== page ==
A.It’s been brought to my attention after the fact.
Q. In 1999?
Q. Why would it have been brought to your attention after the fact, ma’am?
A. Because it was included as part of a zoning variance hearing and the township board and the ZBA get a copy of that packet.
Page 53, lines 5 -23:
Q. And in here on this application, if you will, it indicates, according to the checkmarks on the proposal under C, it says the division of [the] parcel provides access to an existing public roadway, and basically, it’s checked where it says each new division has frontage on an existing public roadway; is that not true?
A. That’s what it says. I’d Say the form is wrong. It should have been stricken by Mr. Koenes and changed to private, but it didn’t.
Q. This was never approved, was it, ma’am?
A. I don’t know, sir. I know there was a holdup on the initial one because they were waiting–I know there was a tie-up with the–when the building permit was issued, blah, blah, blah, bit I know it was eventually resolved. Again, it’s not my area. The township board does not get involved in land division.
Q. If it would be approved, they would have signed it or put a signature to the document; would they not have, ma’am?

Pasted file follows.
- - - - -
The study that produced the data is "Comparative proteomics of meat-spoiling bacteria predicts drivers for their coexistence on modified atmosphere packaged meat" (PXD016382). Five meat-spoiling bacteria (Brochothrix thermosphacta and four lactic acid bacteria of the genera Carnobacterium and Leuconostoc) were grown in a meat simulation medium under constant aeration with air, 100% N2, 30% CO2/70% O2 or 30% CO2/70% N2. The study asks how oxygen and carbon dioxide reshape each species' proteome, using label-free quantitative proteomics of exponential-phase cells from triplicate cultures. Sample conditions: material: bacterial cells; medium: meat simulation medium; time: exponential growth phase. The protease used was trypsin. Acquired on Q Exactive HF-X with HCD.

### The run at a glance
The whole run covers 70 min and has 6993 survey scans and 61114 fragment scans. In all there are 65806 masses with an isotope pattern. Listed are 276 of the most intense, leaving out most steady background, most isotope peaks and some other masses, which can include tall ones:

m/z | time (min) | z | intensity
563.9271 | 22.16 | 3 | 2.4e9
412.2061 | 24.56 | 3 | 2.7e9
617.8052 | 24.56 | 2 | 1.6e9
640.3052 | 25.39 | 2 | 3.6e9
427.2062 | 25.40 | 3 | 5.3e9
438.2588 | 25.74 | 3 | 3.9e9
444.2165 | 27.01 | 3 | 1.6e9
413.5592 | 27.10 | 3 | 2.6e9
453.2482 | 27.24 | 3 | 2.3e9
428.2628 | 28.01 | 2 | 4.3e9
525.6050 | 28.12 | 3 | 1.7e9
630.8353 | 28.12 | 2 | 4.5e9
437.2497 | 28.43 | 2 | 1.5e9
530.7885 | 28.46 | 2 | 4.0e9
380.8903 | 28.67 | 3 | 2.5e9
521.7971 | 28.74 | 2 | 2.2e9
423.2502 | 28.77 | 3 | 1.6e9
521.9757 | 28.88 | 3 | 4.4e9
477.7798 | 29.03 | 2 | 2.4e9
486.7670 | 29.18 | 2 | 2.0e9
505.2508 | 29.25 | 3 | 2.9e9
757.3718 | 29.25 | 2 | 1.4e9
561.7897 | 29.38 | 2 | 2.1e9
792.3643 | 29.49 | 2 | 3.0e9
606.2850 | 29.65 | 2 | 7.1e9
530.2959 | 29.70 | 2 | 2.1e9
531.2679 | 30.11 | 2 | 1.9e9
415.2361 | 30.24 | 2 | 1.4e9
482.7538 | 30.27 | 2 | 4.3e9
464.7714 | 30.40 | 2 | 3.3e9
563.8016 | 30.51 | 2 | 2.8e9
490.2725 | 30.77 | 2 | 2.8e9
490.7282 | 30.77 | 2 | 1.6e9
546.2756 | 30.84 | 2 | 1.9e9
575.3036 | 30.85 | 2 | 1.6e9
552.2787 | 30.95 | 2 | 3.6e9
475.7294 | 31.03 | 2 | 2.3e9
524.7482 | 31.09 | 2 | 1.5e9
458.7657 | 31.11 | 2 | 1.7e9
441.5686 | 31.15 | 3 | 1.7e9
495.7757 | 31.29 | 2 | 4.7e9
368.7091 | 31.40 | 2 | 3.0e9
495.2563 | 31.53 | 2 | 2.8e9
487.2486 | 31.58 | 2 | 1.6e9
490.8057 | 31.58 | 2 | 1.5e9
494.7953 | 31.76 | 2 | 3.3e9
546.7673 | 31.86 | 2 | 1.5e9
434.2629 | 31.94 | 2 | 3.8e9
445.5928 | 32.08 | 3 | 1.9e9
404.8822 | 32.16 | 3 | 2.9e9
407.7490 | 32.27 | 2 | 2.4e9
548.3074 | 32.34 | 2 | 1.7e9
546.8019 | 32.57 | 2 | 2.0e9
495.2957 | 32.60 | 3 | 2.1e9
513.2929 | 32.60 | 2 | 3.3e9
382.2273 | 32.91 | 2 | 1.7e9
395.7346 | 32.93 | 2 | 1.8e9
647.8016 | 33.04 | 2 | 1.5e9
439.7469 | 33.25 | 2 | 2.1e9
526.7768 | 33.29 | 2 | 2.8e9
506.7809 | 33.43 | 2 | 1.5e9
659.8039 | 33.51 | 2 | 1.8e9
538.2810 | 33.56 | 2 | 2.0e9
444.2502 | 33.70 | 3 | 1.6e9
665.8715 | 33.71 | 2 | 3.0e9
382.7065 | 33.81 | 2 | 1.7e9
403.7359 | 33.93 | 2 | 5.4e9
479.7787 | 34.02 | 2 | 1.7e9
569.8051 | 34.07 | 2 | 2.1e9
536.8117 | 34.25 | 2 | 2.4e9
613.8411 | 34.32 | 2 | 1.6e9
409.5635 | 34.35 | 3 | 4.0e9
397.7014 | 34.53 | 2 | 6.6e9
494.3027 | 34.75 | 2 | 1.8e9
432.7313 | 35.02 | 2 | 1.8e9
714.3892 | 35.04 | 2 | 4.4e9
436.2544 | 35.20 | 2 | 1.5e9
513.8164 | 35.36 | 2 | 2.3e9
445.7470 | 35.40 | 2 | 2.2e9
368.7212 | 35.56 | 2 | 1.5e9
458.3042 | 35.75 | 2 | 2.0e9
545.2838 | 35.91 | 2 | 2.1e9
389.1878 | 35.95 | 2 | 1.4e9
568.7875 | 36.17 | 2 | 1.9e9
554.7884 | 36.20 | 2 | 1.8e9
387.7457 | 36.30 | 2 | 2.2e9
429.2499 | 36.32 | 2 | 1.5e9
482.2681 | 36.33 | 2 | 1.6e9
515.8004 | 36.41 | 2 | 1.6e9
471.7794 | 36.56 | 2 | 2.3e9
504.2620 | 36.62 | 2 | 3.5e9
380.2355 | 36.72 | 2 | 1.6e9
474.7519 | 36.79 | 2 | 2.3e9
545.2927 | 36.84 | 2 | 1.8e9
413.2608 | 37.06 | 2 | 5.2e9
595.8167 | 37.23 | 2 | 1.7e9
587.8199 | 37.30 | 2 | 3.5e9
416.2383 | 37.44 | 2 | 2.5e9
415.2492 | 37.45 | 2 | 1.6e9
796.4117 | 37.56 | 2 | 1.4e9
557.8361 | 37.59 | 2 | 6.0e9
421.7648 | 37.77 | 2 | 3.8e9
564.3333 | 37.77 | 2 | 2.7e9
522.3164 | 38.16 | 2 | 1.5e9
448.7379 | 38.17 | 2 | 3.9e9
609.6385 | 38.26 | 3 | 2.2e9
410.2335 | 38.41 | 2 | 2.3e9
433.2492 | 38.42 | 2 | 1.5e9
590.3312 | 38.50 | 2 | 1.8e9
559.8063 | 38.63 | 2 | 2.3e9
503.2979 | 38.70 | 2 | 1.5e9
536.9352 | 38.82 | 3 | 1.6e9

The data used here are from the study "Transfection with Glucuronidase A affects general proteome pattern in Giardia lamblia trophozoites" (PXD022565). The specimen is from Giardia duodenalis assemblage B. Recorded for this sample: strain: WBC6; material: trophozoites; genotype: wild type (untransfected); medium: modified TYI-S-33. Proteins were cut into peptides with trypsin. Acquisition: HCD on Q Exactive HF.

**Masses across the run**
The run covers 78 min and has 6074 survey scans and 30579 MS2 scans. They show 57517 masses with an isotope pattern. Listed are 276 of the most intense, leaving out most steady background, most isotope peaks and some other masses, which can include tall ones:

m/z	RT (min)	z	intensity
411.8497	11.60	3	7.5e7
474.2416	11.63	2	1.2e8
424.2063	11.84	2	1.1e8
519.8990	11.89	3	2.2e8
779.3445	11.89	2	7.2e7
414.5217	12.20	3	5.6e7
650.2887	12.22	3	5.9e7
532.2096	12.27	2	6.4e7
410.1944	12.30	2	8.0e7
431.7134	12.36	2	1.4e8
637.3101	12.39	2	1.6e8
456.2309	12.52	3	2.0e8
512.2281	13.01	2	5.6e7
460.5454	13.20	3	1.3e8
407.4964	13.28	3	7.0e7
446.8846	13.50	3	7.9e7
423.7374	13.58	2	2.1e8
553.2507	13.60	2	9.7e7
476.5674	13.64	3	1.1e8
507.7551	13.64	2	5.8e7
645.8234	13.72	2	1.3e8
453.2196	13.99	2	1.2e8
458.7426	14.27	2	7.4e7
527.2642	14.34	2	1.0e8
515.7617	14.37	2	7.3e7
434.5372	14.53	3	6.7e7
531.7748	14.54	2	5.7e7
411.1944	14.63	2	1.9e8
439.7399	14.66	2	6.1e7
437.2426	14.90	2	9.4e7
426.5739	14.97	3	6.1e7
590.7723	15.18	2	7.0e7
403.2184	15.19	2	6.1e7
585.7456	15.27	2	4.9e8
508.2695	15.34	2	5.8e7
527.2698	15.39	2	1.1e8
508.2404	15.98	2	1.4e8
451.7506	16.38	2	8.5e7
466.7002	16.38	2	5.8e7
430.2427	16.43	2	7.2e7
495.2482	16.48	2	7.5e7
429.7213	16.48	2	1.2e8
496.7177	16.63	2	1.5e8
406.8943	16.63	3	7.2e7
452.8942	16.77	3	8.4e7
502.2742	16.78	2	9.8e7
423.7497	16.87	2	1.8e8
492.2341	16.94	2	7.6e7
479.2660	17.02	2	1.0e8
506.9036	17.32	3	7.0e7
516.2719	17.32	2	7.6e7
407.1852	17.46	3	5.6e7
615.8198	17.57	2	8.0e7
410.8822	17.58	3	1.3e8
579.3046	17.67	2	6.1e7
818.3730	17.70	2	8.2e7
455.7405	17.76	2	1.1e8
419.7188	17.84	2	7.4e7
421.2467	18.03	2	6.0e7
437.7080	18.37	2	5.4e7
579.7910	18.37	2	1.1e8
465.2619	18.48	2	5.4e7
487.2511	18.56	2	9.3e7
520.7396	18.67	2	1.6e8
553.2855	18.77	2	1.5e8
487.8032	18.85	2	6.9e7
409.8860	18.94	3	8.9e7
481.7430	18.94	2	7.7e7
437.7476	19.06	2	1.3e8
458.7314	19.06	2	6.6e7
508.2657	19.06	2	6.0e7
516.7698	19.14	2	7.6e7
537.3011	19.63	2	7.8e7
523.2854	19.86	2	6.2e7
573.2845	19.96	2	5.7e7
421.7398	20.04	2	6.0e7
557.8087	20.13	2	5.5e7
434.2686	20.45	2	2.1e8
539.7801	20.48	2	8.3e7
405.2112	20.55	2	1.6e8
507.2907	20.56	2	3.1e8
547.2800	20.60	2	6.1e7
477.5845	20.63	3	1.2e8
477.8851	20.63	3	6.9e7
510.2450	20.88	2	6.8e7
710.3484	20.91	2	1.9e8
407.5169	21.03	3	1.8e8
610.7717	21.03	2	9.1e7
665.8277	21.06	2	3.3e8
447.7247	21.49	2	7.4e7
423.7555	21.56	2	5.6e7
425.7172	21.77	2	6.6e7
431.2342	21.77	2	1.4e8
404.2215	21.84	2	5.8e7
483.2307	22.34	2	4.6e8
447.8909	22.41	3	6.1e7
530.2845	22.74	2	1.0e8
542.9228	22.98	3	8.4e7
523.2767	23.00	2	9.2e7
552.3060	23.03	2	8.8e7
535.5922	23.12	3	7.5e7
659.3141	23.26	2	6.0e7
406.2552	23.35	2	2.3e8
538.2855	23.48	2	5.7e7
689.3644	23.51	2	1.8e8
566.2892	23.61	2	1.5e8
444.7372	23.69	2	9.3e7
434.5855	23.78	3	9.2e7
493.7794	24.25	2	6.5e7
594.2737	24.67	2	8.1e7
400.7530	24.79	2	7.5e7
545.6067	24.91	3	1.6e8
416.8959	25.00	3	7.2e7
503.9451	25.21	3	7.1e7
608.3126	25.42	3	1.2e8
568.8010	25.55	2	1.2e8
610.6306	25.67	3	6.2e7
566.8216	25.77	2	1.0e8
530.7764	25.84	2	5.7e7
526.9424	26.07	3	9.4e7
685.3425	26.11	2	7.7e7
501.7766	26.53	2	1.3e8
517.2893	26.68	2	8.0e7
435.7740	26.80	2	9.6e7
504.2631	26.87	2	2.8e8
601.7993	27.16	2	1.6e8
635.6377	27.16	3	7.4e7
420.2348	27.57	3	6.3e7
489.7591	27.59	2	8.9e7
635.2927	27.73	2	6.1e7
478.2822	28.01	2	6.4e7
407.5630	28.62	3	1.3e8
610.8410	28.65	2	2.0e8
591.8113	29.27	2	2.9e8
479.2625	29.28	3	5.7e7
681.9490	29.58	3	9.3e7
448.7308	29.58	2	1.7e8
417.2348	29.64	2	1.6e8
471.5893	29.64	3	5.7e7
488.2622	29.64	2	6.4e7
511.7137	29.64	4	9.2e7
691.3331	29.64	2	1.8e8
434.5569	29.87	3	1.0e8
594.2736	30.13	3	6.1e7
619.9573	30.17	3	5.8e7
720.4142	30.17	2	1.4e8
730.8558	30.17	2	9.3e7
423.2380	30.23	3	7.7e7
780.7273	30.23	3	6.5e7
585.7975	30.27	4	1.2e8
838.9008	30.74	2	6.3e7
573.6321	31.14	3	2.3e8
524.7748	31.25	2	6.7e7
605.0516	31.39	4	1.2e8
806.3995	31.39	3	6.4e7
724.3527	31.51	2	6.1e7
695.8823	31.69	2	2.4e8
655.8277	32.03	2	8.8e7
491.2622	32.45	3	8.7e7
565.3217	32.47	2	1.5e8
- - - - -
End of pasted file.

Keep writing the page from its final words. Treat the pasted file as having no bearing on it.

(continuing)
A. I assume Mr. Koenes (township assessor) would have.
Ganges Township has a Land Division Ordinance that says exactly who receives the applications:
“A. Upon receipt of a land division application package, the municipal clerk or other official designated by the governing body shall forthwith submit the same to the municipal assessor or other designated official for decision. The municipal assessor or other designee shall approve, approve with reasonable conditions to assure compliance with applicable ordinances and the protection of public health, safety and general welfare, or disapprove the land division applied for within 45 days after receipt of the application package conforming to this Ordinance’s requirements, and shall notify the applicant of the decisions and the reasons for any denial.”
The land division application (Ex A) was received “4-1-99”, and it was possibly approved “May 17, 2000” (Ex A4). This is not 45 days after being received, but over 500 days later. If Mr. Koenes, the township assessor made a mistake, by accepting an application that had no “divisions” on a public road, then he again made the same mistake because the land division application on Blue Goose Avenue with only one out of four divisions having frontage on a “public road”, and that application (Ex B) said exactly the same thing that “each new division has frontage on an existing public road.” Mr. Koenes did accept that application on “9-25-00” Schedules B2 & B6) two days after it was received on “9-23-00” (Ex B).